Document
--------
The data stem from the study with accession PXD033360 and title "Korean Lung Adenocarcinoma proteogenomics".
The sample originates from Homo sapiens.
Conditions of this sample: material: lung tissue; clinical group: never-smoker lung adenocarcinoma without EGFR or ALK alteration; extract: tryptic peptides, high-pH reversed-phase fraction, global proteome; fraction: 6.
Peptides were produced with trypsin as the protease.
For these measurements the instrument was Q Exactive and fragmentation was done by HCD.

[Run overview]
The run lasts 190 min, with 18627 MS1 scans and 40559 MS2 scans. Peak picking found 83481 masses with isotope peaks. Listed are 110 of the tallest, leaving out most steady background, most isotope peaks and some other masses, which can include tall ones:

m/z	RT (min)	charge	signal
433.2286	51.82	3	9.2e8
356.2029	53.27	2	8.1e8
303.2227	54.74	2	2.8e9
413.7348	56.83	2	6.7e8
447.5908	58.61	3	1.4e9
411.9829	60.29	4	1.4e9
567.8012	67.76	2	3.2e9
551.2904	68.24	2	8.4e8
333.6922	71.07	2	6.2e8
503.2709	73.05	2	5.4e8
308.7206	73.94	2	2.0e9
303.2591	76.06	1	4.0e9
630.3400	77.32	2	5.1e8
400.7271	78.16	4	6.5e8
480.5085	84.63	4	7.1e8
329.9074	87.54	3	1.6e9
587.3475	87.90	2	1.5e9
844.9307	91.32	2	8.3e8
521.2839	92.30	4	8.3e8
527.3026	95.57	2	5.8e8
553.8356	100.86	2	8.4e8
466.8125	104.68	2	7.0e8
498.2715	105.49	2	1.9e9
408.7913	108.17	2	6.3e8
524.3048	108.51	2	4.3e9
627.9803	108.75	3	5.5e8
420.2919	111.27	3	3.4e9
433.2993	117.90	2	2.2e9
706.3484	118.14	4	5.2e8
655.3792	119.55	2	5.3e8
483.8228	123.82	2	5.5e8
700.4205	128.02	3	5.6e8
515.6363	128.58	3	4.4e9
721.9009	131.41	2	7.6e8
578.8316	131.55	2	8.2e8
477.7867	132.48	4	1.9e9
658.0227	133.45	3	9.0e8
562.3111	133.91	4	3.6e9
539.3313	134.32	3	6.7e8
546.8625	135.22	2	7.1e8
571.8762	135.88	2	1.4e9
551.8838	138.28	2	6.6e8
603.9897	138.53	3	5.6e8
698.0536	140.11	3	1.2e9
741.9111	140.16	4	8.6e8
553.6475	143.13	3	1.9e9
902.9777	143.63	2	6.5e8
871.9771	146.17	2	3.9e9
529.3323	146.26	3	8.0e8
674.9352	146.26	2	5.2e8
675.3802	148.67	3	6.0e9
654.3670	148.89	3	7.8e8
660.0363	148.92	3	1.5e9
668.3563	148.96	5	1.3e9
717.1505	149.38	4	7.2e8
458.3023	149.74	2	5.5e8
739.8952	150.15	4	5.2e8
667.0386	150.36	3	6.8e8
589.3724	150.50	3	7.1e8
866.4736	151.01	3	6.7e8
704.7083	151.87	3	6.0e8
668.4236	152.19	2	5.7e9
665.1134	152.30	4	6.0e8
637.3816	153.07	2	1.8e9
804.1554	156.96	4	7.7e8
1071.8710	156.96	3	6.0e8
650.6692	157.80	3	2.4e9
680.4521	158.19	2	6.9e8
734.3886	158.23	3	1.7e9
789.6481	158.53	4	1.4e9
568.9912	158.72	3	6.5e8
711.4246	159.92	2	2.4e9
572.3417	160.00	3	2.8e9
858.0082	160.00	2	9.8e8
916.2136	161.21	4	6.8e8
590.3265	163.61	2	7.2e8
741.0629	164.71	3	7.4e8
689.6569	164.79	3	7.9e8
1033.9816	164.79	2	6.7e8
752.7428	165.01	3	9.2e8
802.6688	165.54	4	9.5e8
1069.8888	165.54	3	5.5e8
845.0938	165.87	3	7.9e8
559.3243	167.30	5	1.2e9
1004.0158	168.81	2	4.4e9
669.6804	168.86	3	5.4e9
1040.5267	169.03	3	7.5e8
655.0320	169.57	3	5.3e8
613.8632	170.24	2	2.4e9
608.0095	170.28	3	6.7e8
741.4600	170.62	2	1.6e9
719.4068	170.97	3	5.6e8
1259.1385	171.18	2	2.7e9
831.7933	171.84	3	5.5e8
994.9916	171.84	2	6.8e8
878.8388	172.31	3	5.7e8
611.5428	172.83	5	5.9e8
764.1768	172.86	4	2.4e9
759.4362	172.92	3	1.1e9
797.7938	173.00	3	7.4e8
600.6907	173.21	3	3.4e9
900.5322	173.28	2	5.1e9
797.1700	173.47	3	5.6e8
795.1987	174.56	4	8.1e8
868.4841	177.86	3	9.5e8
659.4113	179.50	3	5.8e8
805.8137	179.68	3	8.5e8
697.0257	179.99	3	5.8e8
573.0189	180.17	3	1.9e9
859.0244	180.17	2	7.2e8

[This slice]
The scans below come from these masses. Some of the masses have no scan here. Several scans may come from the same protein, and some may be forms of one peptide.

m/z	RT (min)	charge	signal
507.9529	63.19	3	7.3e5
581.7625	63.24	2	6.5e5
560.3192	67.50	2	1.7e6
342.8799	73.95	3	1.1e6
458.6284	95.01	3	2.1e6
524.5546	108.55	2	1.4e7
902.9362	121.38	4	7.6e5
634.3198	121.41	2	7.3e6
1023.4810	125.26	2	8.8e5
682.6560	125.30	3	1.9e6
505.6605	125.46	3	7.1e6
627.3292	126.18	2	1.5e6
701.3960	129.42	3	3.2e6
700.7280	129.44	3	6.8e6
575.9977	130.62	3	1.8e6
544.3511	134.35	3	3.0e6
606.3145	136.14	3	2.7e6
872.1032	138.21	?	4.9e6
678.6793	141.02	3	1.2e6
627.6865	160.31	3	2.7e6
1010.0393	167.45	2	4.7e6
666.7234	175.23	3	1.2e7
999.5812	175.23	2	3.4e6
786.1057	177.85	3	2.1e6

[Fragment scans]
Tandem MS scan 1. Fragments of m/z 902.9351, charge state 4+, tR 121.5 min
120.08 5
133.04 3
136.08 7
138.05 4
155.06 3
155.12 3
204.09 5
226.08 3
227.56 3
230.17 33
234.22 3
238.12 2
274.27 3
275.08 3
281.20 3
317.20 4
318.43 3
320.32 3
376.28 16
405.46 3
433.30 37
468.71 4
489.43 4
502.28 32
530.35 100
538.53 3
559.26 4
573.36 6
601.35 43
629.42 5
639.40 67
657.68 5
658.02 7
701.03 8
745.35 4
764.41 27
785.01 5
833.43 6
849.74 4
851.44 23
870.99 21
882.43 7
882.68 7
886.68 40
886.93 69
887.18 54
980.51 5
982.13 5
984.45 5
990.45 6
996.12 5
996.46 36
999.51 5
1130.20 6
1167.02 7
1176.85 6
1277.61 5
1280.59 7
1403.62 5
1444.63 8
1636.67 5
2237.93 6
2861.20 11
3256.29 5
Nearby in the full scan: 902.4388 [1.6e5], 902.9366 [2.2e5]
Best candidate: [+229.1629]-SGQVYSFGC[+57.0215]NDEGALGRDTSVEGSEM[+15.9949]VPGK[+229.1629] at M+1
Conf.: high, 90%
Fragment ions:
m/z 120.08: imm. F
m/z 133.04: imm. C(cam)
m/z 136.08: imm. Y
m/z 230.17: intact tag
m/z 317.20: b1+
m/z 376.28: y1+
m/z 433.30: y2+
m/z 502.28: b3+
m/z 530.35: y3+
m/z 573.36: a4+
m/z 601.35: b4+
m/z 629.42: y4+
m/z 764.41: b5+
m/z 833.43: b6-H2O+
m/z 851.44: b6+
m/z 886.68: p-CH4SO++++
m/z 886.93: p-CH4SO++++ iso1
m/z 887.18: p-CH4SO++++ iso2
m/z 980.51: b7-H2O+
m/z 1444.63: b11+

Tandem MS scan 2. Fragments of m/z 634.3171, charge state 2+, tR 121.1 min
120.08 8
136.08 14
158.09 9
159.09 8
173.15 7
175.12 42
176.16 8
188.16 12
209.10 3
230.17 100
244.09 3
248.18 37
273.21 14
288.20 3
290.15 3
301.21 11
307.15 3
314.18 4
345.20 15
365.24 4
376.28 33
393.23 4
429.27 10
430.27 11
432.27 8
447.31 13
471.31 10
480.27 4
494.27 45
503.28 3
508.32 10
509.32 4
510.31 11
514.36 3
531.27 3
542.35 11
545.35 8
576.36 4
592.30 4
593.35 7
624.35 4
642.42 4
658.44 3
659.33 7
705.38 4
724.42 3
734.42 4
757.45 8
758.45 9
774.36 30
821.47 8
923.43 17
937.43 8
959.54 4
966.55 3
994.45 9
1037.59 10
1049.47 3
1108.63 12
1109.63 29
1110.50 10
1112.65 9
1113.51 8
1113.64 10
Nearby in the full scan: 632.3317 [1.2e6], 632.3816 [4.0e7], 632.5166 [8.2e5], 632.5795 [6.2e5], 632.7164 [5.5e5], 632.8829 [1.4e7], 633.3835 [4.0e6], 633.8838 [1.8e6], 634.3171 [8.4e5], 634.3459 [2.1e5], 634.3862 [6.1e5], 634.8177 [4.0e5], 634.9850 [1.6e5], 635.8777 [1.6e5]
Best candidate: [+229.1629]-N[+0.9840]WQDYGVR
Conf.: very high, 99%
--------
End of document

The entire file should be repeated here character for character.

The data stem from the study with accession PXD033360 and title "Korean Lung Adenocarcinoma proteogenomics".
The sample originates from Homo sapiens.
Conditions of this sample: material: lung tissue; clinical group: never-smoker lung adenocarcinoma without EGFR or ALK alteration; extract: tryptic peptides, high-pH reversed-phase fraction, global proteome; fraction: 6.
Peptides were produced with trypsin as the protease.
For these measurements the instrument was Q Exactive and fragmentation was done by HCD.

[Run overview]
The run lasts 190 min, with 18627 MS1 scans and 40559 MS2 scans. Peak picking found 83481 masses with isotope peaks. Listed are 110 of the tallest, leaving out most steady background, most isotope peaks and some other masses, which can include tall ones:

m/z	RT (min)	charge	signal
433.2286	51.82	3	9.2e8
356.2029	53.27	2	8.1e8
303.2227	54.74	2	2.8e9
413.7348	56.83	2	6.7e8
447.5908	58.61	3	1.4e9
411.9829	60.29	4	1.4e9
567.8012	67.76	2	3.2e9
551.2904	68.24	2	8.4e8
333.6922	71.07	2	6.2e8
503.2709	73.05	2	5.4e8
308.7206	73.94	2	2.0e9
303.2591	76.06	1	4.0e9
630.3400	77.32	2	5.1e8
400.7271	78.16	4	6.5e8
480.5085	84.63	4	7.1e8
329.9074	87.54	3	1.6e9
587.3475	87.90	2	1.5e9
844.9307	91.32	2	8.3e8
521.2839	92.30	4	8.3e8
527.3026	95.57	2	5.8e8
553.8356	100.86	2	8.4e8
466.8125	104.68	2	7.0e8
498.2715	105.49	2	1.9e9
408.7913	108.17	2	6.3e8
524.3048	108.51	2	4.3e9
627.9803	108.75	3	5.5e8
420.2919	111.27	3	3.4e9
433.2993	117.90	2	2.2e9
706.3484	118.14	4	5.2e8
655.3792	119.55	2	5.3e8
483.8228	123.82	2	5.5e8
700.4205	128.02	3	5.6e8
515.6363	128.58	3	4.4e9
721.9009	131.41	2	7.6e8
578.8316	131.55	2	8.2e8
477.7867	132.48	4	1.9e9
658.0227	133.45	3	9.0e8
562.3111	133.91	4	3.6e9
539.3313	134.32	3	6.7e8
546.8625	135.22	2	7.1e8
571.8762	135.88	2	1.4e9
551.8838	138.28	2	6.6e8
603.9897	138.53	3	5.6e8
698.0536	140.11	3	1.2e9
741.9111	140.16	4	8.6e8
553.6475	143.13	3	1.9e9
902.9777	143.63	2	6.5e8
871.9771	146.17	2	3.9e9
529.3323	146.26	3	8.0e8
674.9352	146.26	2	5.2e8
675.3802	148.67	3	6.0e9
654.3670	148.89	3	7.8e8
660.0363	148.92	3	1.5e9
668.3563	148.96	5	1.3e9
717.1505	149.38	4	7.2e8
458.3023	149.74	2	5.5e8
739.8952	150.15	4	5.2e8
667.0386	150.36	3	6.8e8
589.3724	150.50	3	7.1e8
866.4736	151.01	3	6.7e8
704.7083	151.87	3	6.0e8
668.4236	152.19	2	5.7e9
665.1134	152.30	4	6.0e8
637.3816	153.07	2	1.8e9
804.1554	156.96	4	7.7e8
1071.8710	156.96	3	6.0e8
650.6692	157.80	3	2.4e9
680.4521	158.19	2	6.9e8
734.3886	158.23	3	1.7e9
789.6481	158.53	4	1.4e9
568.9912	158.72	3	6.5e8
711.4246	159.92	2	2.4e9
572.3417	160.00	3	2.8e9
858.0082	160.00	2	9.8e8
916.2136	161.21	4	6.8e8
590.3265	163.61	2	7.2e8
741.0629	164.71	3	7.4e8
689.6569	164.79	3	7.9e8
1033.9816	164.79	2	6.7e8
752.7428	165.01	3	9.2e8
802.6688	165.54	4	9.5e8
1069.8888	165.54	3	5.5e8
845.0938	165.87	3	7.9e8
559.3243	167.30	5	1.2e9
1004.0158	168.81	2	4.4e9
669.6804	168.86	3	5.4e9
1040.5267	169.03	3	7.5e8
655.0320	169.57	3	5.3e8
613.8632	170.24	2	2.4e9
608.0095	170.28	3	6.7e8
741.4600	170.62	2	1.6e9
719.4068	170.97	3	5.6e8
1259.1385	171.18	2	2.7e9
831.7933	171.84	3	5.5e8
994.9916	171.84	2	6.8e8
878.8388	172.31	3	5.7e8
611.5428	172.83	5	5.9e8
764.1768	172.86	4	2.4e9
759.4362	172.92	3	1.1e9
797.7938	173.00	3	7.4e8
600.6907	173.21	3	3.4e9
900.5322	173.28	2	5.1e9
797.1700	173.47	3	5.6e8
795.1987	174.56	4	8.1e8
868.4841	177.86	3	9.5e8
659.4113	179.50	3	5.8e8
805.8137	179.68	3	8.5e8
697.0257	179.99	3	5.8e8
573.0189	180.17	3	1.9e9
859.0244	180.17	2	7.2e8

[This slice]
The scans below come from these masses. Some of the masses have no scan here. Several scans may come from the same protein, and some may be forms of one peptide.

m/z	RT (min)	charge	signal
507.9529	63.19	3	7.3e5
581.7625	63.24	2	6.5e5
560.3192	67.50	2	1.7e6
342.8799	73.95	3	1.1e6
458.6284	95.01	3	2.1e6
524.5546	108.55	2	1.4e7
902.9362	121.38	4	7.6e5
634.3198	121.41	2	7.3e6
1023.4810	125.26	2	8.8e5
682.6560	125.30	3	1.9e6
505.6605	125.46	3	7.1e6
627.3292	126.18	2	1.5e6
701.3960	129.42	3	3.2e6
700.7280	129.44	3	6.8e6
575.9977	130.62	3	1.8e6
544.3511	134.35	3	3.0e6
606.3145	136.14	3	2.7e6
872.1032	138.21	?	4.9e6
678.6793	141.02	3	1.2e6
627.6865	160.31	3	2.7e6
1010.0393	167.45	2	4.7e6
666.7234	175.23	3	1.2e7
999.5812	175.23	2	3.4e6
786.1057	177.85	3	2.1e6

[Fragment scans]
Tandem MS scan 1. Fragments of m/z 902.9351, charge state 4+, tR 121.5 min
120.08 5
133.04 3
136.08 7
138.05 4
155.06 3
155.12 3
204.09 5
226.08 3
227.56 3
230.17 33
234.22 3
238.12 2
274.27 3
275.08 3
281.20 3
317.20 4
318.43 3
320.32 3
376.28 16
405.46 3
433.30 37
468.71 4
489.43 4
502.28 32
530.35 100
538.53 3
559.26 4
573.36 6
601.35 43
629.42 5
639.40 67
657.68 5
658.02 7
701.03 8
745.35 4
764.41 27
785.01 5
833.43 6
849.74 4
851.44 23
870.99 21
882.43 7
882.68 7
886.68 40
886.93 69
887.18 54
980.51 5
982.13 5
984.45 5
990.45 6
996.12 5
996.46 36
999.51 5
1130.20 6
1167.02 7
1176.85 6
1277.61 5
1280.59 7
1403.62 5
1444.63 8
1636.67 5
2237.93 6
2861.20 11
3256.29 5
Nearby in the full scan: 902.4388 [1.6e5], 902.9366 [2.2e5]
Best candidate: [+229.1629]-SGQVYSFGC[+57.0215]NDEGALGRDTSVEGSEM[+15.9949]VPGK[+229.1629] at M+1
Conf.: high, 90%
Fragment ions:
m/z 120.08: imm. F
m/z 133.04: imm. C(cam)
m/z 136.08: imm. Y
m/z 230.17: intact tag
m/z 317.20: b1+
m/z 376.28: y1+
m/z 433.30: y2+
m/z 502.28: b3+
m/z 530.35: y3+
m/z 573.36: a4+
m/z 601.35: b4+
m/z 629.42: y4+
m/z 764.41: b5+
m/z 833.43: b6-H2O+
m/z 851.44: b6+
m/z 886.68: p-CH4SO++++
m/z 886.93: p-CH4SO++++ iso1
m/z 887.18: p-CH4SO++++ iso2
m/z 980.51: b7-H2O+
m/z 1444.63: b11+

Tandem MS scan 2. Fragments of m/z 634.3171, charge state 2+, tR 121.1 min
120.08 8
136.08 14
158.09 9
159.09 8
173.15 7
175.12 42
176.16 8
188.16 12
209.10 3
230.17 100
244.09 3
248.18 37
273.21 14
288.20 3
290.15 3
301.21 11
307.15 3
314.18 4
345.20 15
365.24 4
376.28 33
393.23 4
429.27 10
430.27 11
432.27 8
447.31 13
471.31 10
480.27 4
494.27 45
503.28 3
508.32 10
509.32 4
510.31 11
514.36 3
531.27 3
542.35 11
545.35 8
576.36 4
592.30 4
593.35 7
624.35 4
642.42 4
658.44 3
659.33 7
705.38 4
724.42 3
734.42 4
757.45 8
758.45 9
774.36 30
821.47 8
923.43 17
937.43 8
959.54 4
966.55 3
994.45 9
1037.59 10
1049.47 3
1108.63 12
1109.63 29
1110.50 10
1112.65 9
1113.51 8
1113.64 10
Nearby in the full scan: 632.3317 [1.2e6], 632.3816 [4.0e7], 632.5166 [8.2e5], 632.5795 [6.2e5], 632.7164 [5.5e5], 632.8829 [1.4e7], 633.3835 [4.0e6], 633.8838 [1.8e6], 634.3171 [8.4e5], 634.3459 [2.1e5], 634.3862 [6.1e5], 634.8177 [4.0e5], 634.9850 [1.6e5], 635.8777 [1.6e5]
Best candidate: [+229.1629]-N[+0.9840]WQDYGVR
Conf.: very high, 99%